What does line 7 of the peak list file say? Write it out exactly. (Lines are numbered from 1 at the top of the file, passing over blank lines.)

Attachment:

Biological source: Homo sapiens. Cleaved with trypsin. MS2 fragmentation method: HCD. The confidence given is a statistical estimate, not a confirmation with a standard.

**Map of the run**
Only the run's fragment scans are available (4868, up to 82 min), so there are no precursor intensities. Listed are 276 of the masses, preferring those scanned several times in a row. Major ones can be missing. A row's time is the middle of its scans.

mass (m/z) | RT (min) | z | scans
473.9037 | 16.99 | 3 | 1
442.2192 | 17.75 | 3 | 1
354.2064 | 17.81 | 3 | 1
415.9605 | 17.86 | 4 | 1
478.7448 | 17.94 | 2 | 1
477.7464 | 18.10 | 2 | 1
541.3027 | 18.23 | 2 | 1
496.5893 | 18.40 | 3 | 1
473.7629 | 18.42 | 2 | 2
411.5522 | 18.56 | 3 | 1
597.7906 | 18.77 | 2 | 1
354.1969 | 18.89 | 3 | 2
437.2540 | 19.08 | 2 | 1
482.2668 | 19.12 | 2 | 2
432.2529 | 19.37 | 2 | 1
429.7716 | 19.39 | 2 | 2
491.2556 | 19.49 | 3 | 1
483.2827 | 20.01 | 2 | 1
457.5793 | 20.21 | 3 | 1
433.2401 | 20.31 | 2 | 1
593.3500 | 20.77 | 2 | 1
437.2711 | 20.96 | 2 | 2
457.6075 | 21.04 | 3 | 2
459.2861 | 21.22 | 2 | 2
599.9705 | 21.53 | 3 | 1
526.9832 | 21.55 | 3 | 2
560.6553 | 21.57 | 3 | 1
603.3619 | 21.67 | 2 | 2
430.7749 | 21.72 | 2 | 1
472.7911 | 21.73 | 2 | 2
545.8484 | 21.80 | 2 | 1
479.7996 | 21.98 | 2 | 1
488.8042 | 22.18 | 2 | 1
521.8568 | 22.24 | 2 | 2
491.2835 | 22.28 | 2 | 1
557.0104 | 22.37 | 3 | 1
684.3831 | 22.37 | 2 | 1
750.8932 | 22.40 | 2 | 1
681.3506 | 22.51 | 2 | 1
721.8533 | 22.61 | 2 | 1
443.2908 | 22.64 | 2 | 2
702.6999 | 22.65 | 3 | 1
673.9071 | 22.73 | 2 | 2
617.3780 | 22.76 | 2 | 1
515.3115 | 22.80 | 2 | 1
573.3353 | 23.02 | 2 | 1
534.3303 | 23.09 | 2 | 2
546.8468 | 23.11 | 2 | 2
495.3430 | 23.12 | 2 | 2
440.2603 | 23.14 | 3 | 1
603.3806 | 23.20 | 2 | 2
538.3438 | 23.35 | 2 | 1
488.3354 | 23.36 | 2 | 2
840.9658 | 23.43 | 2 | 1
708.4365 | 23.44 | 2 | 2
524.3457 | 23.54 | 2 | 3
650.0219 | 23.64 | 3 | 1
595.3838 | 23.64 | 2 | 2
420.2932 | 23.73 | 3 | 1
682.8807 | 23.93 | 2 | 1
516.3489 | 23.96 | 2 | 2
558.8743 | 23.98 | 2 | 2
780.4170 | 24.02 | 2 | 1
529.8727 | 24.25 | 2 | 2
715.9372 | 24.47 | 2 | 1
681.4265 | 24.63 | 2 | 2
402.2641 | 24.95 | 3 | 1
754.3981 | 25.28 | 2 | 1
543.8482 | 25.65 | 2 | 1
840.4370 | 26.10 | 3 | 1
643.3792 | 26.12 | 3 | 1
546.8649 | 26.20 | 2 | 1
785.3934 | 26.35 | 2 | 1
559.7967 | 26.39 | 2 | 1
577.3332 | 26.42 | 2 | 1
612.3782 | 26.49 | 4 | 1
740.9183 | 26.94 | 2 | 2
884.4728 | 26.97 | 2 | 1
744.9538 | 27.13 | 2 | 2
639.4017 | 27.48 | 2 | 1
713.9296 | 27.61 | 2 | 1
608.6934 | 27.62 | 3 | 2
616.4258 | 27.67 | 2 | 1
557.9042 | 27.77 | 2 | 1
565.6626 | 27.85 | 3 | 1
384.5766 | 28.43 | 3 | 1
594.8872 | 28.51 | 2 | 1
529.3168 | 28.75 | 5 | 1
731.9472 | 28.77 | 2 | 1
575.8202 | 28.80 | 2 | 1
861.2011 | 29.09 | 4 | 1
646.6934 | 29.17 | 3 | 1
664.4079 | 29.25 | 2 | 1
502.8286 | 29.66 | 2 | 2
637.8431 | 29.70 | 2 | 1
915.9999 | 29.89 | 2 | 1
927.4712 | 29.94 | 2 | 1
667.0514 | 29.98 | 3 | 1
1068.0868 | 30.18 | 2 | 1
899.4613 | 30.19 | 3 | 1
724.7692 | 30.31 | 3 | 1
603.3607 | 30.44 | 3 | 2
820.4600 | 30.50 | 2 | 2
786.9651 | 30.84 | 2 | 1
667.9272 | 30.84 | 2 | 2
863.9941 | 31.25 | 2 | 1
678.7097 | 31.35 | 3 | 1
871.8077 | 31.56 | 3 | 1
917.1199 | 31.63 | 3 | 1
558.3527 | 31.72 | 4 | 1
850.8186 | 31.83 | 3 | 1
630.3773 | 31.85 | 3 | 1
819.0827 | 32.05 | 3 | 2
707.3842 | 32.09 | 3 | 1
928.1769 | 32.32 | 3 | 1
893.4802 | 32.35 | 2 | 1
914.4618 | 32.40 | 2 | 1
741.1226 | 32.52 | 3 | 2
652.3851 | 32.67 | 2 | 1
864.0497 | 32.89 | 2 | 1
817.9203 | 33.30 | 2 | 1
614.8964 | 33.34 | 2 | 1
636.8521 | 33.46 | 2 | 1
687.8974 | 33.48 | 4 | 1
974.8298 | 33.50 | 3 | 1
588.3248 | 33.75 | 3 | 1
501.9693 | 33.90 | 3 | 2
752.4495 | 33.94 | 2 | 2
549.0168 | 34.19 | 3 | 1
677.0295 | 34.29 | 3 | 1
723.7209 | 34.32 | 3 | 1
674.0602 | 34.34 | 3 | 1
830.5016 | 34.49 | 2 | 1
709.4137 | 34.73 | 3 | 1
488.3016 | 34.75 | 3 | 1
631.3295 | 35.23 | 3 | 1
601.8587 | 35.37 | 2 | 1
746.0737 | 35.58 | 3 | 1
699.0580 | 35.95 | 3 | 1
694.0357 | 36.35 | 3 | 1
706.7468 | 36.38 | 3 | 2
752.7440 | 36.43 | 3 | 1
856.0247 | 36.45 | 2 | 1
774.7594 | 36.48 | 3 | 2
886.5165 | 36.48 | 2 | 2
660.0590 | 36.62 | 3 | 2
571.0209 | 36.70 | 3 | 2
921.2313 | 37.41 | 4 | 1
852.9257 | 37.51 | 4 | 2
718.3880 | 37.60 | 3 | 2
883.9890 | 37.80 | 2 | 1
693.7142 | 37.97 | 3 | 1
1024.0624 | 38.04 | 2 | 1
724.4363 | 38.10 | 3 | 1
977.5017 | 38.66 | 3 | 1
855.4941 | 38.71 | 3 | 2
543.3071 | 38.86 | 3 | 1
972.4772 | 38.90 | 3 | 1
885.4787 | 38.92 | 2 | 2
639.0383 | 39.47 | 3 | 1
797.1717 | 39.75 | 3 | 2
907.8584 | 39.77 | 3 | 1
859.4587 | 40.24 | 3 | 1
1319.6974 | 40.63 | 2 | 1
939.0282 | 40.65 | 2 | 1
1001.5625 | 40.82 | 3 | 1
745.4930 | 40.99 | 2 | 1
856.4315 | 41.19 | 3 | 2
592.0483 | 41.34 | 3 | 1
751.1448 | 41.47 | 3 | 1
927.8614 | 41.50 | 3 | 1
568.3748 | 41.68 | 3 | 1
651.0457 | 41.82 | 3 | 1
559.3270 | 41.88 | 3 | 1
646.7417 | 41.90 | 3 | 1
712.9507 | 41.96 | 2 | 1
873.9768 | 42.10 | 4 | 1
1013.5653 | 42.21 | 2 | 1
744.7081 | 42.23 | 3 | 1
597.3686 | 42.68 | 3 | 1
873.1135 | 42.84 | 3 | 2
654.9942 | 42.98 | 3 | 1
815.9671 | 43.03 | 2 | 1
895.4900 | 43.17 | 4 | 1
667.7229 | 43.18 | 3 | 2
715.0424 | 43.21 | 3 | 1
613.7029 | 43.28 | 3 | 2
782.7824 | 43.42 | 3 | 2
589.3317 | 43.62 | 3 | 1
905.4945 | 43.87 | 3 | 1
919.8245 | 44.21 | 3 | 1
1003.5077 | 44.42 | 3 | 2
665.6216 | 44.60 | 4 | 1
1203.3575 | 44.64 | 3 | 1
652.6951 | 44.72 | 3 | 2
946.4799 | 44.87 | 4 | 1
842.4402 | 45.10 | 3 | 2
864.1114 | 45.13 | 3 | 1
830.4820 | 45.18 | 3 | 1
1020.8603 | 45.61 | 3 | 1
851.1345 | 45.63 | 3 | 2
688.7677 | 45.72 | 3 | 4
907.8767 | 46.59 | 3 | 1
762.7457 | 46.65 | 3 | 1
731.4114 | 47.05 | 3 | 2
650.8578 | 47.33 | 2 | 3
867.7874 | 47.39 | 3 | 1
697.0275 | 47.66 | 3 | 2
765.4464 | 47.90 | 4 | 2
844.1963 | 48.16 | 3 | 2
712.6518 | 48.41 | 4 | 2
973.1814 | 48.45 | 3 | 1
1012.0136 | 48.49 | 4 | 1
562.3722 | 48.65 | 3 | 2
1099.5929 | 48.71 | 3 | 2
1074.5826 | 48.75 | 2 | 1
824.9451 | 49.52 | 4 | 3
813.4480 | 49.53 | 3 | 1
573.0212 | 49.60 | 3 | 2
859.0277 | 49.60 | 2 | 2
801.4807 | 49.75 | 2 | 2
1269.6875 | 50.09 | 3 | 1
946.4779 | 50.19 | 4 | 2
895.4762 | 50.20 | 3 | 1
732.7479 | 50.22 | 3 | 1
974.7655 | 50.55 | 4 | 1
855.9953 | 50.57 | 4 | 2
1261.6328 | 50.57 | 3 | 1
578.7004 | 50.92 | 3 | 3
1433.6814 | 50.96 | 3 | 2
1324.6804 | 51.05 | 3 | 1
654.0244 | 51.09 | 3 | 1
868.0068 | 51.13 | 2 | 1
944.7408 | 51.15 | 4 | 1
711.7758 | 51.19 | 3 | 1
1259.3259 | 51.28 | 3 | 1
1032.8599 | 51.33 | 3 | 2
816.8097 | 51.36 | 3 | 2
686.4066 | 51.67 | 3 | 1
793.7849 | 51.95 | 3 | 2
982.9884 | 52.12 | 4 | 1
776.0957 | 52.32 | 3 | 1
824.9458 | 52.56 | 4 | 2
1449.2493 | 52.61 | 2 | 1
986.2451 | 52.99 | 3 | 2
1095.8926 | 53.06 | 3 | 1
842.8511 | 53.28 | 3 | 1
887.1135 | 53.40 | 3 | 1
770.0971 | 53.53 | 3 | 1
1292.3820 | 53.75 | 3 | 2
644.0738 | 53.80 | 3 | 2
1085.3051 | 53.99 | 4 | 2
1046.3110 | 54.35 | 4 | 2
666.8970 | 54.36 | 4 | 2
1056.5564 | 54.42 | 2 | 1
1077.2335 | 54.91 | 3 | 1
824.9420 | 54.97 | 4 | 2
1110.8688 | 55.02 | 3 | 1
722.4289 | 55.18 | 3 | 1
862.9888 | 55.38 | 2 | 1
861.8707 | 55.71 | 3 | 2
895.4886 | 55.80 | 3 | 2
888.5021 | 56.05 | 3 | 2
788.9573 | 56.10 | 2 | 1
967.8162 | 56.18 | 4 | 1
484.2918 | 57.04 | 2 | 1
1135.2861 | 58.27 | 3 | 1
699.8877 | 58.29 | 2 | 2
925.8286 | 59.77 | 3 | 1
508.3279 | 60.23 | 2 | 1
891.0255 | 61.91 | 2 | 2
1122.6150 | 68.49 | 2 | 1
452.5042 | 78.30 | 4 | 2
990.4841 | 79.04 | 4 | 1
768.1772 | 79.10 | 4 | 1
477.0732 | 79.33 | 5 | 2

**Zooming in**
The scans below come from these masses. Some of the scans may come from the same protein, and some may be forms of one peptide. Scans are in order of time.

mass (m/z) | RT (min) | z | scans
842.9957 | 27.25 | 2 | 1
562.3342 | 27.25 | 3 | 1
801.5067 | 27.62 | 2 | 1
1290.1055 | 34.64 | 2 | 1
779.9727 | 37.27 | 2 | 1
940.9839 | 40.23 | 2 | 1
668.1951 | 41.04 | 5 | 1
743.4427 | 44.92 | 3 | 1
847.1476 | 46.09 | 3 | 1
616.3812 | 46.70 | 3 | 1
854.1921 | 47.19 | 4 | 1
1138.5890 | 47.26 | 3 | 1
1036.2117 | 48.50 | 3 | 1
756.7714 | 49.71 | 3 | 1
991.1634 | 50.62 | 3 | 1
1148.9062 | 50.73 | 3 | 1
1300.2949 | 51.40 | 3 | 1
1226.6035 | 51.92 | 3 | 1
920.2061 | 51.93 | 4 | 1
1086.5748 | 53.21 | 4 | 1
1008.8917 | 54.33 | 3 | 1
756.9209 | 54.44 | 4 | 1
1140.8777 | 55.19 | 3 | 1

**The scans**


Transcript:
354.2064 | 17.81 | 3 | 1